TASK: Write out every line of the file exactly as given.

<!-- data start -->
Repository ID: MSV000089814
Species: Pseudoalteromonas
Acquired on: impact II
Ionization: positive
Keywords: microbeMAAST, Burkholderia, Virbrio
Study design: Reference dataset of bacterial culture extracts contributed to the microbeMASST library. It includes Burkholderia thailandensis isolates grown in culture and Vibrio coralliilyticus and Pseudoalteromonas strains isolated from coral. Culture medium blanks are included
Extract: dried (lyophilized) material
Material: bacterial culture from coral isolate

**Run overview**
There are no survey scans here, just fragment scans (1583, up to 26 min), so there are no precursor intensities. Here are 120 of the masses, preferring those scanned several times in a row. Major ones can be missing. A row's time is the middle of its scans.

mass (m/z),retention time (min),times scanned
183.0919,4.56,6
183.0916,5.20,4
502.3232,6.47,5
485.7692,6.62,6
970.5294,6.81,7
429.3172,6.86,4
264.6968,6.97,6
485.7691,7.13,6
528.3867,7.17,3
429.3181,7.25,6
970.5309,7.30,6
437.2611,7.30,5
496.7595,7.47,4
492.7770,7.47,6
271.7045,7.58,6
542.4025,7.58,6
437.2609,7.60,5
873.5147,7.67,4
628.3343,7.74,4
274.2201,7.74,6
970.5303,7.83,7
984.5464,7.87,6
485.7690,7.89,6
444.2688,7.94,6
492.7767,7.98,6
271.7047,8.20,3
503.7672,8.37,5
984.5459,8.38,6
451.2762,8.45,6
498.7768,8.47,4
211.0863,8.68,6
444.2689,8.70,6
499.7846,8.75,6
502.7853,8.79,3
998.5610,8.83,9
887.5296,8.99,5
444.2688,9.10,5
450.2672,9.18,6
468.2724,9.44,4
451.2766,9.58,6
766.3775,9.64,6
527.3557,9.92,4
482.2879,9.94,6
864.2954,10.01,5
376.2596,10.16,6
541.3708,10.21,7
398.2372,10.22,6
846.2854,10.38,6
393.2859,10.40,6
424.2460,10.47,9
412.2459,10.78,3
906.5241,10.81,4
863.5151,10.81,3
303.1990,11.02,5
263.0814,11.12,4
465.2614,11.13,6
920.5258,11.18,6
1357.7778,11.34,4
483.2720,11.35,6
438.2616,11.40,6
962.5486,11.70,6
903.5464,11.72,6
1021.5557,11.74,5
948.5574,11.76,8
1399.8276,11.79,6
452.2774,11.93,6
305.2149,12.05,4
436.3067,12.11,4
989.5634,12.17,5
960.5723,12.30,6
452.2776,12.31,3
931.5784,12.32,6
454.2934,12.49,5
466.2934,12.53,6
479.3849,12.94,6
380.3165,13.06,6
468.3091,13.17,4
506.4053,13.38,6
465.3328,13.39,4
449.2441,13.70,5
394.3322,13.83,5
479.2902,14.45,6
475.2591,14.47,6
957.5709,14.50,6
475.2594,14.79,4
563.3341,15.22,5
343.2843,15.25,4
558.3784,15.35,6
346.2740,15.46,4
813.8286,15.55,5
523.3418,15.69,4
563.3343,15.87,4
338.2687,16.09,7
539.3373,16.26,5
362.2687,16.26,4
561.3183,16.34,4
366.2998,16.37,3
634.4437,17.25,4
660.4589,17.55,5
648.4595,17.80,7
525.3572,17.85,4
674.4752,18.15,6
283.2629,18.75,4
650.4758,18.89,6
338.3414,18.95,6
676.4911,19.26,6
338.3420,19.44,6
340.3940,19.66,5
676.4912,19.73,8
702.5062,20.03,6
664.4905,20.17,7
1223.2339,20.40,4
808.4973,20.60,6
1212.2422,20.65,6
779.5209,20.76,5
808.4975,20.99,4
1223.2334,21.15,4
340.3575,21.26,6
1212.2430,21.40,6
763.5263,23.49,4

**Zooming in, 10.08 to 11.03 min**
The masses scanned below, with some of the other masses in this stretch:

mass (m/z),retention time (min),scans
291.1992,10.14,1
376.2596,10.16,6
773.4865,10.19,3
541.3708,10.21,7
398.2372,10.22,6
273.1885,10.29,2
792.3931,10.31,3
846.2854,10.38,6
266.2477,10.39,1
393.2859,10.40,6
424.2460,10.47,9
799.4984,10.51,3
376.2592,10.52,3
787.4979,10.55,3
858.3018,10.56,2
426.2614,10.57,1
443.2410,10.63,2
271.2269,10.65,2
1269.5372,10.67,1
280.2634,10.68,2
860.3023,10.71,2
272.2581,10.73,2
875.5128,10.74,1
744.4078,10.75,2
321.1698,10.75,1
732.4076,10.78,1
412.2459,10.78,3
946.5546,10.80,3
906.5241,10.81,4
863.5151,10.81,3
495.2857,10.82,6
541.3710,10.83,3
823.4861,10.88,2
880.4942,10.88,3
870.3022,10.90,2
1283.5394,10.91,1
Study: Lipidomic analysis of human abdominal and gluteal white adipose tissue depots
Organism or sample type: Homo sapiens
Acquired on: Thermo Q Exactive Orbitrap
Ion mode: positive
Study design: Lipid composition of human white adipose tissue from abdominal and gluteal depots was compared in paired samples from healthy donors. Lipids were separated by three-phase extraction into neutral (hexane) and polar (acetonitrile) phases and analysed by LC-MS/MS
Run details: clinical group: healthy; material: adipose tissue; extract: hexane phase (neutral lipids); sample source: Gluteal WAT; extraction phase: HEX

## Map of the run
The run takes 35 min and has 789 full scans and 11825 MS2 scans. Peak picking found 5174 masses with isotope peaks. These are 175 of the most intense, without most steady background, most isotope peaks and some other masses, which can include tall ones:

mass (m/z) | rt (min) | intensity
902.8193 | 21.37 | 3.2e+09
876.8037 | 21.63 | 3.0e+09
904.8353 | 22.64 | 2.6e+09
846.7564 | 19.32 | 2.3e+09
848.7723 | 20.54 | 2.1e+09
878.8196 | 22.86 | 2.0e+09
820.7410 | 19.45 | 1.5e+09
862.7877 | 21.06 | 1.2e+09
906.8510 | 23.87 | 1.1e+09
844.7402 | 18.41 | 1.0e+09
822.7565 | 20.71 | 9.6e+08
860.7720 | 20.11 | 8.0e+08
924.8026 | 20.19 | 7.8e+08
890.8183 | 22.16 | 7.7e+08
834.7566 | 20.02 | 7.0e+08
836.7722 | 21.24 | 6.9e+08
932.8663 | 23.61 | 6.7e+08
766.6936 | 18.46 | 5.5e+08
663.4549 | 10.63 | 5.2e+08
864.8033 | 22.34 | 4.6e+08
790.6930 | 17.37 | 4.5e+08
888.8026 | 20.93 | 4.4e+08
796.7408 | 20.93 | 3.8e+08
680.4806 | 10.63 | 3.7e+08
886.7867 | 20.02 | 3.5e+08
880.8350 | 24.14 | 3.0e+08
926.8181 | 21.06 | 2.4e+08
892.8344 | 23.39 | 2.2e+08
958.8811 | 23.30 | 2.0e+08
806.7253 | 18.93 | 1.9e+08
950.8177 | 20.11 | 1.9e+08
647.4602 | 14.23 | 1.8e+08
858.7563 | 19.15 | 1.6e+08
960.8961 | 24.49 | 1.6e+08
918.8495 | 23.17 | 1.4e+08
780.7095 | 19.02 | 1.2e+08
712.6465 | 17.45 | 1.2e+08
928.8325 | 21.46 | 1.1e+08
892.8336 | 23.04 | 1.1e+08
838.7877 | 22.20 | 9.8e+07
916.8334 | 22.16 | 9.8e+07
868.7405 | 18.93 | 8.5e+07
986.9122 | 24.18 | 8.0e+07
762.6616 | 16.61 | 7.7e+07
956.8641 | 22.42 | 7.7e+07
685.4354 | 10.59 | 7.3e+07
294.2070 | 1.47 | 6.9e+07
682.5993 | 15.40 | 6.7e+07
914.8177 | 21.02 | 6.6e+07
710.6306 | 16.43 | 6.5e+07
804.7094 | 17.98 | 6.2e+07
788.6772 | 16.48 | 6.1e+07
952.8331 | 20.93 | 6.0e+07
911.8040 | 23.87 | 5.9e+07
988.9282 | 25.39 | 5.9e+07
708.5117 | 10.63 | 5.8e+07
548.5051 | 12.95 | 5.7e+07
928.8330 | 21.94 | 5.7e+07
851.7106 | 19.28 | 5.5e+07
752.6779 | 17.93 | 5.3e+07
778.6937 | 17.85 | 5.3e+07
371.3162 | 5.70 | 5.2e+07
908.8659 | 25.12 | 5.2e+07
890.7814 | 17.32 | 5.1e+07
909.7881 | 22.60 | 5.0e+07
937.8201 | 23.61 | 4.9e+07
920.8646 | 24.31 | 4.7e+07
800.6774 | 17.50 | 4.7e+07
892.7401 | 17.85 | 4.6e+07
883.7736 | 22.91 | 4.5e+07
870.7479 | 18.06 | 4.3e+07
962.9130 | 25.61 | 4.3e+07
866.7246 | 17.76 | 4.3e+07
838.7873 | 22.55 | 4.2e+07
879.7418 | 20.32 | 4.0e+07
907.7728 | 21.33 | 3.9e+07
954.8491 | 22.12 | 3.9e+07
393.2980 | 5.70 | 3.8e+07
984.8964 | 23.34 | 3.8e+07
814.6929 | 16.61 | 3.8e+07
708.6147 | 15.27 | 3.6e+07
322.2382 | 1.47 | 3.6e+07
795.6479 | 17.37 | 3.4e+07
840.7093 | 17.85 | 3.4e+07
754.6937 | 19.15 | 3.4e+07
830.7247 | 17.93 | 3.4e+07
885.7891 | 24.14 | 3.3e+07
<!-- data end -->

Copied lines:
Repository ID: MSV000089814
Species: Pseudoalteromonas
Acquired on: impact II
Ionization: positive
Keywords: microbeMAAST, Burkholderia, Virbrio
Study design: Reference dataset of bacterial culture extracts contributed to the microbeMASST library. It includes Burkholderia thailandensis isolates grown in culture and Vibrio coralliilyticus and Pseudoalteromonas strains isolated from coral. Culture medium blanks are included
Extract: dried (lyophilized) material
Material: bacterial culture from coral isolate

**Run overview**
There are no survey scans here, just fragment scans (1583, up to 26 min), so there are no precursor intensities. Here are 120 of the masses, preferring those scanned several times in a row. Major ones can be missing. A row's time is the middle of its scans.

mass (m/z),retention time (min),times scanned
183.0919,4.56,6
183.0916,5.20,4
502.3232,6.47,5
485.7692,6.62,6
970.5294,6.81,7
429.3172,6.86,4
264.6968,6.97,6
485.7691,7.13,6
528.3867,7.17,3
429.3181,7.25,6
970.5309,7.30,6
437.2611,7.30,5
496.7595,7.47,4
492.7770,7.47,6
271.7045,7.58,6
542.4025,7.58,6
437.2609,7.60,5
873.5147,7.67,4
628.3343,7.74,4
274.2201,7.74,6
970.5303,7.83,7
984.5464,7.87,6
485.7690,7.89,6
444.2688,7.94,6
492.7767,7.98,6
271.7047,8.20,3
503.7672,8.37,5
984.5459,8.38,6
451.2762,8.45,6
498.7768,8.47,4
211.0863,8.68,6
444.2689,8.70,6
499.7846,8.75,6
502.7853,8.79,3
998.5610,8.83,9
887.5296,8.99,5
444.2688,9.10,5
450.2672,9.18,6
468.2724,9.44,4
451.2766,9.58,6
766.3775,9.64,6
527.3557,9.92,4
482.2879,9.94,6
864.2954,10.01,5
376.2596,10.16,6
541.3708,10.21,7
398.2372,10.22,6
846.2854,10.38,6
393.2859,10.40,6
424.2460,10.47,9
412.2459,10.78,3
906.5241,10.81,4
863.5151,10.81,3
303.1990,11.02,5
263.0814,11.12,4
465.2614,11.13,6
920.5258,11.18,6
1357.7778,11.34,4
483.2720,11.35,6
438.2616,11.40,6
962.5486,11.70,6
903.5464,11.72,6
1021.5557,11.74,5
948.5574,11.76,8
1399.8276,11.79,6
452.2774,11.93,6
305.2149,12.05,4
436.3067,12.11,4
989.5634,12.17,5
960.5723,12.30,6
452.2776,12.31,3
931.5784,12.32,6
454.2934,12.49,5
466.2934,12.53,6
479.3849,12.94,6
380.3165,13.06,6
468.3091,13.17,4
506.4053,13.38,6
465.3328,13.39,4
449.2441,13.70,5
394.3322,13.83,5
479.2902,14.45,6
475.2591,14.47,6
957.5709,14.50,6
475.2594,14.79,4
563.3341,15.22,5
343.2843,15.25,4
558.3784,15.35,6
346.2740,15.46,4
813.8286,15.55,5
523.3418,15.69,4
563.3343,15.87,4
338.2687,16.09,7
539.3373,16.26,5
362.2687,16.26,4
561.3183,16.34,4
366.2998,16.37,3
634.4437,17.25,4
660.4589,17.55,5
648.4595,17.80,7
525.3572,17.85,4
674.4752,18.15,6
283.2629,18.75,4
650.4758,18.89,6
338.3414,18.95,6
676.4911,19.26,6
338.3420,19.44,6
340.3940,19.66,5
676.4912,19.73,8
702.5062,20.03,6
664.4905,20.17,7
1223.2339,20.40,4
808.4973,20.60,6
1212.2422,20.65,6
779.5209,20.76,5
808.4975,20.99,4
1223.2334,21.15,4
340.3575,21.26,6
1212.2430,21.40,6
763.5263,23.49,4

**Zooming in, 10.08 to 11.03 min**
The masses scanned below, with some of the other masses in this stretch:

mass (m/z),retention time (min),scans
291.1992,10.14,1
376.2596,10.16,6
773.4865,10.19,3
541.3708,10.21,7
398.2372,10.22,6
273.1885,10.29,2
792.3931,10.31,3
846.2854,10.38,6
266.2477,10.39,1
393.2859,10.40,6
424.2460,10.47,9
799.4984,10.51,3
376.2592,10.52,3
787.4979,10.55,3
858.3018,10.56,2
426.2614,10.57,1
443.2410,10.63,2
271.2269,10.65,2
1269.5372,10.67,1
280.2634,10.68,2
860.3023,10.71,2
272.2581,10.73,2
875.5128,10.74,1
744.4078,10.75,2
321.1698,10.75,1
732.4076,10.78,1
412.2459,10.78,3
946.5546,10.80,3
906.5241,10.81,4
863.5151,10.81,3
495.2857,10.82,6
541.3710,10.83,3
823.4861,10.88,2
880.4942,10.88,3
870.3022,10.90,2
1283.5394,10.91,1
Study: Lipidomic analysis of human abdominal and gluteal white adipose tissue depots
Organism or sample type: Homo sapiens
Acquired on: Thermo Q Exactive Orbitrap
Ion mode: positive
Study design: Lipid composition of human white adipose tissue from abdominal and gluteal depots was compared in paired samples from healthy donors. Lipids were separated by three-phase extraction into neutral (hexane) and polar (acetonitrile) phases and analysed by LC-MS/MS
Run details: clinical group: healthy; material: adipose tissue; extract: hexane phase (neutral lipids); sample source: Gluteal WAT; extraction phase: HEX

## Map of the run
The run takes 35 min and has 789 full scans and 11825 MS2 scans. Peak picking found 5174 masses with isotope peaks. These are 175 of the most intense, without most steady background, most isotope peaks and some other masses, which can include tall ones:

mass (m/z) | rt (min) | intensity
902.8193 | 21.37 | 3.2e+09
876.8037 | 21.63 | 3.0e+09
904.8353 | 22.64 | 2.6e+09
846.7564 | 19.32 | 2.3e+09
848.7723 | 20.54 | 2.1e+09
878.8196 | 22.86 | 2.0e+09
820.7410 | 19.45 | 1.5e+09
862.7877 | 21.06 | 1.2e+09
906.8510 | 23.87 | 1.1e+09
844.7402 | 18.41 | 1.0e+09
822.7565 | 20.71 | 9.6e+08
860.7720 | 20.11 | 8.0e+08
924.8026 | 20.19 | 7.8e+08
890.8183 | 22.16 | 7.7e+08
834.7566 | 20.02 | 7.0e+08
836.7722 | 21.24 | 6.9e+08
932.8663 | 23.61 | 6.7e+08
766.6936 | 18.46 | 5.5e+08
663.4549 | 10.63 | 5.2e+08
864.8033 | 22.34 | 4.6e+08
790.6930 | 17.37 | 4.5e+08
888.8026 | 20.93 | 4.4e+08
796.7408 | 20.93 | 3.8e+08
680.4806 | 10.63 | 3.7e+08
886.7867 | 20.02 | 3.5e+08
880.8350 | 24.14 | 3.0e+08
926.8181 | 21.06 | 2.4e+08
892.8344 | 23.39 | 2.2e+08
958.8811 | 23.30 | 2.0e+08
806.7253 | 18.93 | 1.9e+08
950.8177 | 20.11 | 1.9e+08
647.4602 | 14.23 | 1.8e+08
858.7563 | 19.15 | 1.6e+08
960.8961 | 24.49 | 1.6e+08
918.8495 | 23.17 | 1.4e+08
780.7095 | 19.02 | 1.2e+08
712.6465 | 17.45 | 1.2e+08
928.8325 | 21.46 | 1.1e+08
892.8336 | 23.04 | 1.1e+08
838.7877 | 22.20 | 9.8e+07
916.8334 | 22.16 | 9.8e+07
868.7405 | 18.93 | 8.5e+07
986.9122 | 24.18 | 8.0e+07
762.6616 | 16.61 | 7.7e+07
956.8641 | 22.42 | 7.7e+07
685.4354 | 10.59 | 7.3e+07
294.2070 | 1.47 | 6.9e+07
682.5993 | 15.40 | 6.7e+07
914.8177 | 21.02 | 6.6e+07
710.6306 | 16.43 | 6.5e+07
804.7094 | 17.98 | 6.2e+07
788.6772 | 16.48 | 6.1e+07
952.8331 | 20.93 | 6.0e+07
911.8040 | 23.87 | 5.9e+07
988.9282 | 25.39 | 5.9e+07
708.5117 | 10.63 | 5.8e+07
548.5051 | 12.95 | 5.7e+07
928.8330 | 21.94 | 5.7e+07
851.7106 | 19.28 | 5.5e+07
752.6779 | 17.93 | 5.3e+07
778.6937 | 17.85 | 5.3e+07
371.3162 | 5.70 | 5.2e+07
908.8659 | 25.12 | 5.2e+07
890.7814 | 17.32 | 5.1e+07
909.7881 | 22.60 | 5.0e+07
937.8201 | 23.61 | 4.9e+07
920.8646 | 24.31 | 4.7e+07
800.6774 | 17.50 | 4.7e+07
892.7401 | 17.85 | 4.6e+07
883.7736 | 22.91 | 4.5e+07
870.7479 | 18.06 | 4.3e+07
962.9130 | 25.61 | 4.3e+07
866.7246 | 17.76 | 4.3e+07
838.7873 | 22.55 | 4.2e+07
879.7418 | 20.32 | 4.0e+07
907.7728 | 21.33 | 3.9e+07
954.8491 | 22.12 | 3.9e+07
393.2980 | 5.70 | 3.8e+07
984.8964 | 23.34 | 3.8e+07
814.6929 | 16.61 | 3.8e+07
708.6147 | 15.27 | 3.6e+07
322.2382 | 1.47 | 3.6e+07
795.6479 | 17.37 | 3.4e+07
840.7093 | 17.85 | 3.4e+07
754.6937 | 19.15 | 3.4e+07
830.7247 | 17.93 | 3.4e+07
885.7891 | 24.14 | 3.3e+07